In most modern scientific work, physical quantities are measured in SI units. The SI unit of weight is the same as that of force: the newton (N) – a derived unit which can also be expressed in SI base units as kg·m/s2 (kilograms times meters per second squared).
In commercial and everyday use, the term "weight" is usually used to mean mass, and the verb "to weigh" means "to determine the mass of" or "to have a mass of". Used in this sense, the proper SI unit is the kilogram (kg).
In United States customary units, the pound can be either a unit of force or a unit of mass. Related units used in some distinct, separate subsystems of units include the poundal and the slug. The poundal is defined as the force necessary to accelerate an object of one-pound mass at 1 ft/s2, and is equivalent to about 1/32.2 of a pound-force. The slug is defined as the amount of mass that accelerates at 1 ft/s2 when one pound-force is exerted on it, and is equivalent to about 32.2 pounds (mass).
The kilogram-force is a non-SI unit of force, defined as the force exerted by a one kilogram mass in standard Earth gravity (equal to 9.80665 newtons exactly). The dyne is the cgs unit of force and is not a part of SI, while weights measured in the cgs unit of mass, the gram, remain a part of SI.
- 原文："the weights of the planets towards the sun must be as their quantities of matter"
- Richard C. Morrison. Weight and gravity - the need for consistent definitions. The Physics Teacher. 1999, 37: 51. Bibcode:1999PhTea..37...51M. doi:10.1119/1.880152.
- Igal Galili. Weight versus gravitational force: historical and educational perspectives. International Journal of Science Education. 2001, 23: 1073. Bibcode:2001IJSEd..23.1073G. doi:10.1080/09500690110038585.
- Gat, Uri. The weight of mass and the mess of weight. (編) Richard Alan Strehlow. Standardization of Technical Terminology: Principles and Practice – second volume. ASTM International. 1988: 45–48. ISBN 978-0-8031-1183-7.
- The National Standard of Canada, CAN/CSA-Z234.1-89 Canadian Metric Practice Guide, January 1989:
- 5.7.3 Considerable confusion exists in the use of the term "weight." In commercial and everyday use, the term "weight" nearly always means mass. In science and technology "weight" has primarily meant a force due to gravity. In scientific and technical work, the term "weight" should be replaced by the term "mass" or "force," depending on the application.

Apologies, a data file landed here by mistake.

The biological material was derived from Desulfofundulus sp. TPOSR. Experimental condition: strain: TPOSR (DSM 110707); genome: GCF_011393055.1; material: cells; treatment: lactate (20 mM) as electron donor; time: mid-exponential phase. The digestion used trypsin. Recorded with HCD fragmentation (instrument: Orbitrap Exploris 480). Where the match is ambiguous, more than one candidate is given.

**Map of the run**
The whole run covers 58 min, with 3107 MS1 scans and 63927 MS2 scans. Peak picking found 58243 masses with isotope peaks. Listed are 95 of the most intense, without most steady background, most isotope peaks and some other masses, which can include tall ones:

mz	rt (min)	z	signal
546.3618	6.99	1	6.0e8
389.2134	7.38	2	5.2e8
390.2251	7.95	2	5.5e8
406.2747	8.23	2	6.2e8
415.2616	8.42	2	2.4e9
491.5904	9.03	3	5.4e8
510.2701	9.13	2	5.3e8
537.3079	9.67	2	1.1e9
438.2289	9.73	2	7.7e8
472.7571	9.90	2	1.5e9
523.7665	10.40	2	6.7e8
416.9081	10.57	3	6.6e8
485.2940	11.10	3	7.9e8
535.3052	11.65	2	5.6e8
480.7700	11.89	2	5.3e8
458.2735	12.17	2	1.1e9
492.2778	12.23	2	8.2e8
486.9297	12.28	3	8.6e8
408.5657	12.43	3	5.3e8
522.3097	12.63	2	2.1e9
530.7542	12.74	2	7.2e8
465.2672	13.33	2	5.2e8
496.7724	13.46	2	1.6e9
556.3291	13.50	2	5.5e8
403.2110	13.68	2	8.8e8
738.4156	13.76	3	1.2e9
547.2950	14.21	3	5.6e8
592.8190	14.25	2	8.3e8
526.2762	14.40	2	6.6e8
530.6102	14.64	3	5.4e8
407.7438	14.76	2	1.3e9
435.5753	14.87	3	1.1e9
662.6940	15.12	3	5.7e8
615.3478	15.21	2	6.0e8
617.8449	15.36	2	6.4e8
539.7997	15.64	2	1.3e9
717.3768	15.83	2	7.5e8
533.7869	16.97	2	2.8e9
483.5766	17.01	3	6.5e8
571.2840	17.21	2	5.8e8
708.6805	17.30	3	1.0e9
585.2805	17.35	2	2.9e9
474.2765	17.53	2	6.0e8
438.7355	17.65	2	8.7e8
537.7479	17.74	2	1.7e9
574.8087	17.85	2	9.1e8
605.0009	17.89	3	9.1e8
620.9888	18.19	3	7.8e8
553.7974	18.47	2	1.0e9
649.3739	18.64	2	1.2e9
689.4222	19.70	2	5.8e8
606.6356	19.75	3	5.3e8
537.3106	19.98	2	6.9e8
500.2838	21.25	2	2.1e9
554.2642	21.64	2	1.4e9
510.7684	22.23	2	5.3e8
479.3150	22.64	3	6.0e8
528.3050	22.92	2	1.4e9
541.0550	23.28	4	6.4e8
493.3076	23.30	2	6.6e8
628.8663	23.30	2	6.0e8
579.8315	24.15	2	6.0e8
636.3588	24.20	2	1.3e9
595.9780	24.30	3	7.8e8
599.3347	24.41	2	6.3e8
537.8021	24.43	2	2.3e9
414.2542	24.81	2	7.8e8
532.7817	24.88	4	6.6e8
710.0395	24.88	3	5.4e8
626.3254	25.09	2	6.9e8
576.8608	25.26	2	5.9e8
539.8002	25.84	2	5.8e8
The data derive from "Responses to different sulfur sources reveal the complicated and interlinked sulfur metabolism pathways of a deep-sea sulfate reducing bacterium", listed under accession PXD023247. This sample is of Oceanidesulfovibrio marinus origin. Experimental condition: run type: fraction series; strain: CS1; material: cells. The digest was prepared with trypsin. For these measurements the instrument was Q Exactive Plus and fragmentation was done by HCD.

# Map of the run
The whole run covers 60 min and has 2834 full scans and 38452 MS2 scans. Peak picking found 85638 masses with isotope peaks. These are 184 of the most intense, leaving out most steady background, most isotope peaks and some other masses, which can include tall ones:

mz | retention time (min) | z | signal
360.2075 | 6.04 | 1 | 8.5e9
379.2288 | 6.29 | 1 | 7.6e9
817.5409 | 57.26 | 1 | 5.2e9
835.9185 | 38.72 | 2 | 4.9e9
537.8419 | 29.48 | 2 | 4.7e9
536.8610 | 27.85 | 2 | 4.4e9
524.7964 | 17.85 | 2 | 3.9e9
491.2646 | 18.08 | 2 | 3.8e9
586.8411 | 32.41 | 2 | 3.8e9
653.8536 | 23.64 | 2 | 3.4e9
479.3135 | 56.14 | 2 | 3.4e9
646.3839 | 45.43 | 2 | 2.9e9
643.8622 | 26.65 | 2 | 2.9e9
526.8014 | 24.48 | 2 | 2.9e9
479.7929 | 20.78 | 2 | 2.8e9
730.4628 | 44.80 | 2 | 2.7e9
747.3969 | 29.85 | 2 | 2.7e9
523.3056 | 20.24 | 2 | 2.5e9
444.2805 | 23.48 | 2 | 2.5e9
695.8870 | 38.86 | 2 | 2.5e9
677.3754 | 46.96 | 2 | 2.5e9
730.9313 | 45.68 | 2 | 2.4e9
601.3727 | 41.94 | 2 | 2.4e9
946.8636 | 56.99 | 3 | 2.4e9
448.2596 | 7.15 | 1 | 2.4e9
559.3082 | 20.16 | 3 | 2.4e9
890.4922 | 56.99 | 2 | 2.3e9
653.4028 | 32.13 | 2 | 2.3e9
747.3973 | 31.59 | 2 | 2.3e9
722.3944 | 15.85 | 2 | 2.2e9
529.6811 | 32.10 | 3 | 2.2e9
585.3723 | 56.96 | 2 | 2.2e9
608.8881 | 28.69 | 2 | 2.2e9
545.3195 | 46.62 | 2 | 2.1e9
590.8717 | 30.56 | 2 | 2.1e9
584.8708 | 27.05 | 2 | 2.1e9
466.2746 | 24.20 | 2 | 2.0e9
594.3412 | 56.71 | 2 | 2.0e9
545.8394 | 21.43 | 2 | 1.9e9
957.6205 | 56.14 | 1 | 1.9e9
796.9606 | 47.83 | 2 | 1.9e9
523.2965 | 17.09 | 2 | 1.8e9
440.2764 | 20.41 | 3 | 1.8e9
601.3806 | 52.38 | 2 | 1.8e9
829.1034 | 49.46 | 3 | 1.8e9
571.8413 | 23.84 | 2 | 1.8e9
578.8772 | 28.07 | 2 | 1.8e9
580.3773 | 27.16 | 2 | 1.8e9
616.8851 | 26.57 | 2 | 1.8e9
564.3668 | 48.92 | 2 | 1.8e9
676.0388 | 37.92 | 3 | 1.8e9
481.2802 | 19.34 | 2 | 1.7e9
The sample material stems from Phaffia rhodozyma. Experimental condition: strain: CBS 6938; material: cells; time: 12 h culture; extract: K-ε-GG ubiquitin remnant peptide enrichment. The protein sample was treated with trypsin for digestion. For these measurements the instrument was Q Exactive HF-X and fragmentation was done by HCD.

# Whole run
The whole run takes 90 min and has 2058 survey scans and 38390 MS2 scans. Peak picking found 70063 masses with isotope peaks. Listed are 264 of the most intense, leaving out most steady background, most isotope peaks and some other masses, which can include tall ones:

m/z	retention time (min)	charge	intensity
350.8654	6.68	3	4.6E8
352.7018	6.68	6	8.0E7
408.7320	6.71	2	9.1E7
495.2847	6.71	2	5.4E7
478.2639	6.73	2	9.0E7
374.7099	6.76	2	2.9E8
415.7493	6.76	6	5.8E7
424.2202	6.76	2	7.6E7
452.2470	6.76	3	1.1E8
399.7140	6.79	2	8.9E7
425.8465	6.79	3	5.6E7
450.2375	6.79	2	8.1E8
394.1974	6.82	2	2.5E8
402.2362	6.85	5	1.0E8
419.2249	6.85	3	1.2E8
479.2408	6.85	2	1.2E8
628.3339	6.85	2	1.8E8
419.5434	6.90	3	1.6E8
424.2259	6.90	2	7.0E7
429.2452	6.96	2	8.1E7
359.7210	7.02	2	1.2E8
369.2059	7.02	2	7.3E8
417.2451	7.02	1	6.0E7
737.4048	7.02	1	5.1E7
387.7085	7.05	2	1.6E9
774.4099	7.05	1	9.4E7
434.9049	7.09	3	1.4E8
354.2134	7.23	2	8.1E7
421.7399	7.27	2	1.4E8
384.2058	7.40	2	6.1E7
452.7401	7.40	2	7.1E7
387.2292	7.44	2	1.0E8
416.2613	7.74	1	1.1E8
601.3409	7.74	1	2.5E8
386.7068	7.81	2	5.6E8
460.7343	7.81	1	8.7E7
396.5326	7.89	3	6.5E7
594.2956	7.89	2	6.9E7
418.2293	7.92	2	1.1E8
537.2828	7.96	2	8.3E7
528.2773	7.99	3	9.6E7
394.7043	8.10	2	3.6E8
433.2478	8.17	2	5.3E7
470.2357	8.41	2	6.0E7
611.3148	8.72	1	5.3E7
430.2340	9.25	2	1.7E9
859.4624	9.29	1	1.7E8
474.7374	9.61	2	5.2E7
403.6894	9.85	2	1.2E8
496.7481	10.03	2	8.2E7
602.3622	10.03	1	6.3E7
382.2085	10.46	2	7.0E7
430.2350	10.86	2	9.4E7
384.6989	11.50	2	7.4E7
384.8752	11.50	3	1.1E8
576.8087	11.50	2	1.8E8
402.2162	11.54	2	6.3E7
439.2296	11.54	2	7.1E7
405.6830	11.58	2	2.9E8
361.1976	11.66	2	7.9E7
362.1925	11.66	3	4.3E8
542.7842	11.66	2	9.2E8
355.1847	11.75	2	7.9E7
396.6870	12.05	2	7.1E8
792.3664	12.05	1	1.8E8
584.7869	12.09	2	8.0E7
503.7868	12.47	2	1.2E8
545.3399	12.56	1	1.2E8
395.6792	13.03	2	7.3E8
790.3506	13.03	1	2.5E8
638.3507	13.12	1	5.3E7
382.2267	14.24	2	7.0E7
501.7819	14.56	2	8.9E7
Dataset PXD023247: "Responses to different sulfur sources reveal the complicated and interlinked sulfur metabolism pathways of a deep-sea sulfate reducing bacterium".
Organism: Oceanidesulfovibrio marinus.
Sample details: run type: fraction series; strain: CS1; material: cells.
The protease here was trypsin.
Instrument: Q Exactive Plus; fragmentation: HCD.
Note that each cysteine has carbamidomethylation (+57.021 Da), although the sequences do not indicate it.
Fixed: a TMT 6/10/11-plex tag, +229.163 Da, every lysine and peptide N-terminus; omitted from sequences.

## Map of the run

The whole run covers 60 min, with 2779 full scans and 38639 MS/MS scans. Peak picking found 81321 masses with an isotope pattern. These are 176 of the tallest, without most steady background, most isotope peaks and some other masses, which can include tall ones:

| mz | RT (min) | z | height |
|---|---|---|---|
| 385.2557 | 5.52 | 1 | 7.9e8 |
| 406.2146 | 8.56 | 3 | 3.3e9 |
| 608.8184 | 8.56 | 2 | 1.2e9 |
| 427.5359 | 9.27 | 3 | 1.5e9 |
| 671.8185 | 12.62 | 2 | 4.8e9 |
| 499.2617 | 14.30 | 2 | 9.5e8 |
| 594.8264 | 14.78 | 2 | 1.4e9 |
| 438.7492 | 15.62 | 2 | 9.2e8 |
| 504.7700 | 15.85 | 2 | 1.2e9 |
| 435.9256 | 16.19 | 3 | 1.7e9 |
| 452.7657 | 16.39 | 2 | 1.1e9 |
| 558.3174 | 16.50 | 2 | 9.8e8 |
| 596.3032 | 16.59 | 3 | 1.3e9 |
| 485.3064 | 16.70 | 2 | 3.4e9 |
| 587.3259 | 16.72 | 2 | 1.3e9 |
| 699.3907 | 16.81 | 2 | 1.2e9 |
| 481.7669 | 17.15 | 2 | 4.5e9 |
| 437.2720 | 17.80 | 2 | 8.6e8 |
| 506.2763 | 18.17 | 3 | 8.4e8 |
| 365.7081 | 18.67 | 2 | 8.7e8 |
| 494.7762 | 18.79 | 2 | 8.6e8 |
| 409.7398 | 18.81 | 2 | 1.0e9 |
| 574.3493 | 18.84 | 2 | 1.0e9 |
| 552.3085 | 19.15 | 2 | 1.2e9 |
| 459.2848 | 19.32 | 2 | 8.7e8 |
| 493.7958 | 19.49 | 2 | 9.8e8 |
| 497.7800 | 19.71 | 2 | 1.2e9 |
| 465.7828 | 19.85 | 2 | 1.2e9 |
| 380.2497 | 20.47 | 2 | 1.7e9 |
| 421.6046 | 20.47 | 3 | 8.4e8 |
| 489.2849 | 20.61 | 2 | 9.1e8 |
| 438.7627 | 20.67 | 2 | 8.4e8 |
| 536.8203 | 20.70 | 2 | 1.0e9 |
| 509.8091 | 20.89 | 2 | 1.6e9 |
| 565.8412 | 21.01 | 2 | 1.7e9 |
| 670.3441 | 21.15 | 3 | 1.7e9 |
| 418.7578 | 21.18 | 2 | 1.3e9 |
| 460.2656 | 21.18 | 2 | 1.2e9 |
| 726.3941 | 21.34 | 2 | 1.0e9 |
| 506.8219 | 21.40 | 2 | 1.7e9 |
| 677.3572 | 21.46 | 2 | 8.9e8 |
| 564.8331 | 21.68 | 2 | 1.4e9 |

- 5.7.4 The use of the verb "to weigh" meaning "to determine the mass of," e.g., "I weighed this object and determined its mass to be 5 kg," is correct.
- Allen L. King. Weight and weightlessness. American Journal of Physics. 1963, 30: 387. Bibcode:1962AmJPh..30..387K. doi:10.1119/1.1942032.
- A. P. French. On weightlessness. American Journal of Physics. 1995, 63: 105–106. Bibcode:1995AmJPh..63..105F. doi:10.1119/1.17990.
- Galili, I.; Lehavi, Y. The importance of weightlessness and tides in teaching gravitation (PDF). American Journal of Physics. 2003, 71 (11): 1127–1135. Bibcode:2003AmJPh..71.1127G. doi:10.1119/1.1607336.
- Resolution of the 3rd meeting of the CGPM (1901). BIPM. （原始內容存檔於2018-01-17）.
- Chester, W. Mechanics. London: George Allen & Unwin. 1979: 83. ISBN 0-04-510059-4.
- Bell, F. Principles of mechanics and biomechanics. Stanley Thornes Ltd. 1998: 174–176. ISBN 978-0-7487-3332-3.
- Galili, Igal. Weight and gravity: teachers』 ambiguity and students』 confusion about the concepts. International Journal of Science Education. 1993, 15 (2): 149–162. Bibcode:1993IJSEd..15..149G. doi:10.1080/0950069930150204.
- A. Thompson & B. N. Taylor. The NIST Guide for the use of the International System of Units, Section 8: Comments on Some Quantities and Their Units. Special Publication 811. NIST. 2010-03-03 [2009-07-02] [2010-05-22]. （原始內容存檔於2018-01-30）.
- Hodgeman, Charles (編). Handbook of Chemistry and Physics 44th. Cleveland, USA: Chemical Rubber Publishing Co. 1961: 3480–3485.
- Clark, John B. Physical and Mathematical Tables. Oliver and Boyd. 1964.
- Sur Das. Weighing Grain. Baburnama. 1590s. （原始內容存檔於2013-07-14）.
- Working Group 2 of the Joint Committee for Guides in Metrology (JCGM/WG 2). International vocabulary of metrology — Basic and general concepts and associated terms (VIM) — Vocabulaire international de métrologie — Concepts fondamentaux et généraux et termes associés (VIM) (PDF) (JCGM 200:2008) 3rd. BIPM. 2008. Note 3 to Section 1.2. （原始內容存檔 (PDF)於2018-01-27） （English及French）.
- Barry N. Taylor; Ambler Thompson (編). The International System of Units (SI) (PDF). NIST Special Publication 330 2008. NIST. 2008: 52. （原始內容 (PDF)存檔於2017-06-22）.
- Halliday, David; Resnick, Robert; Walker, Jearl. Fundamentals of Physics 1 8th. Wiley. 2007: 95. ISBN 978-0-470-04473-5.
- ISO 80000-4:2006, Quantities and units - Part 4: Mechanics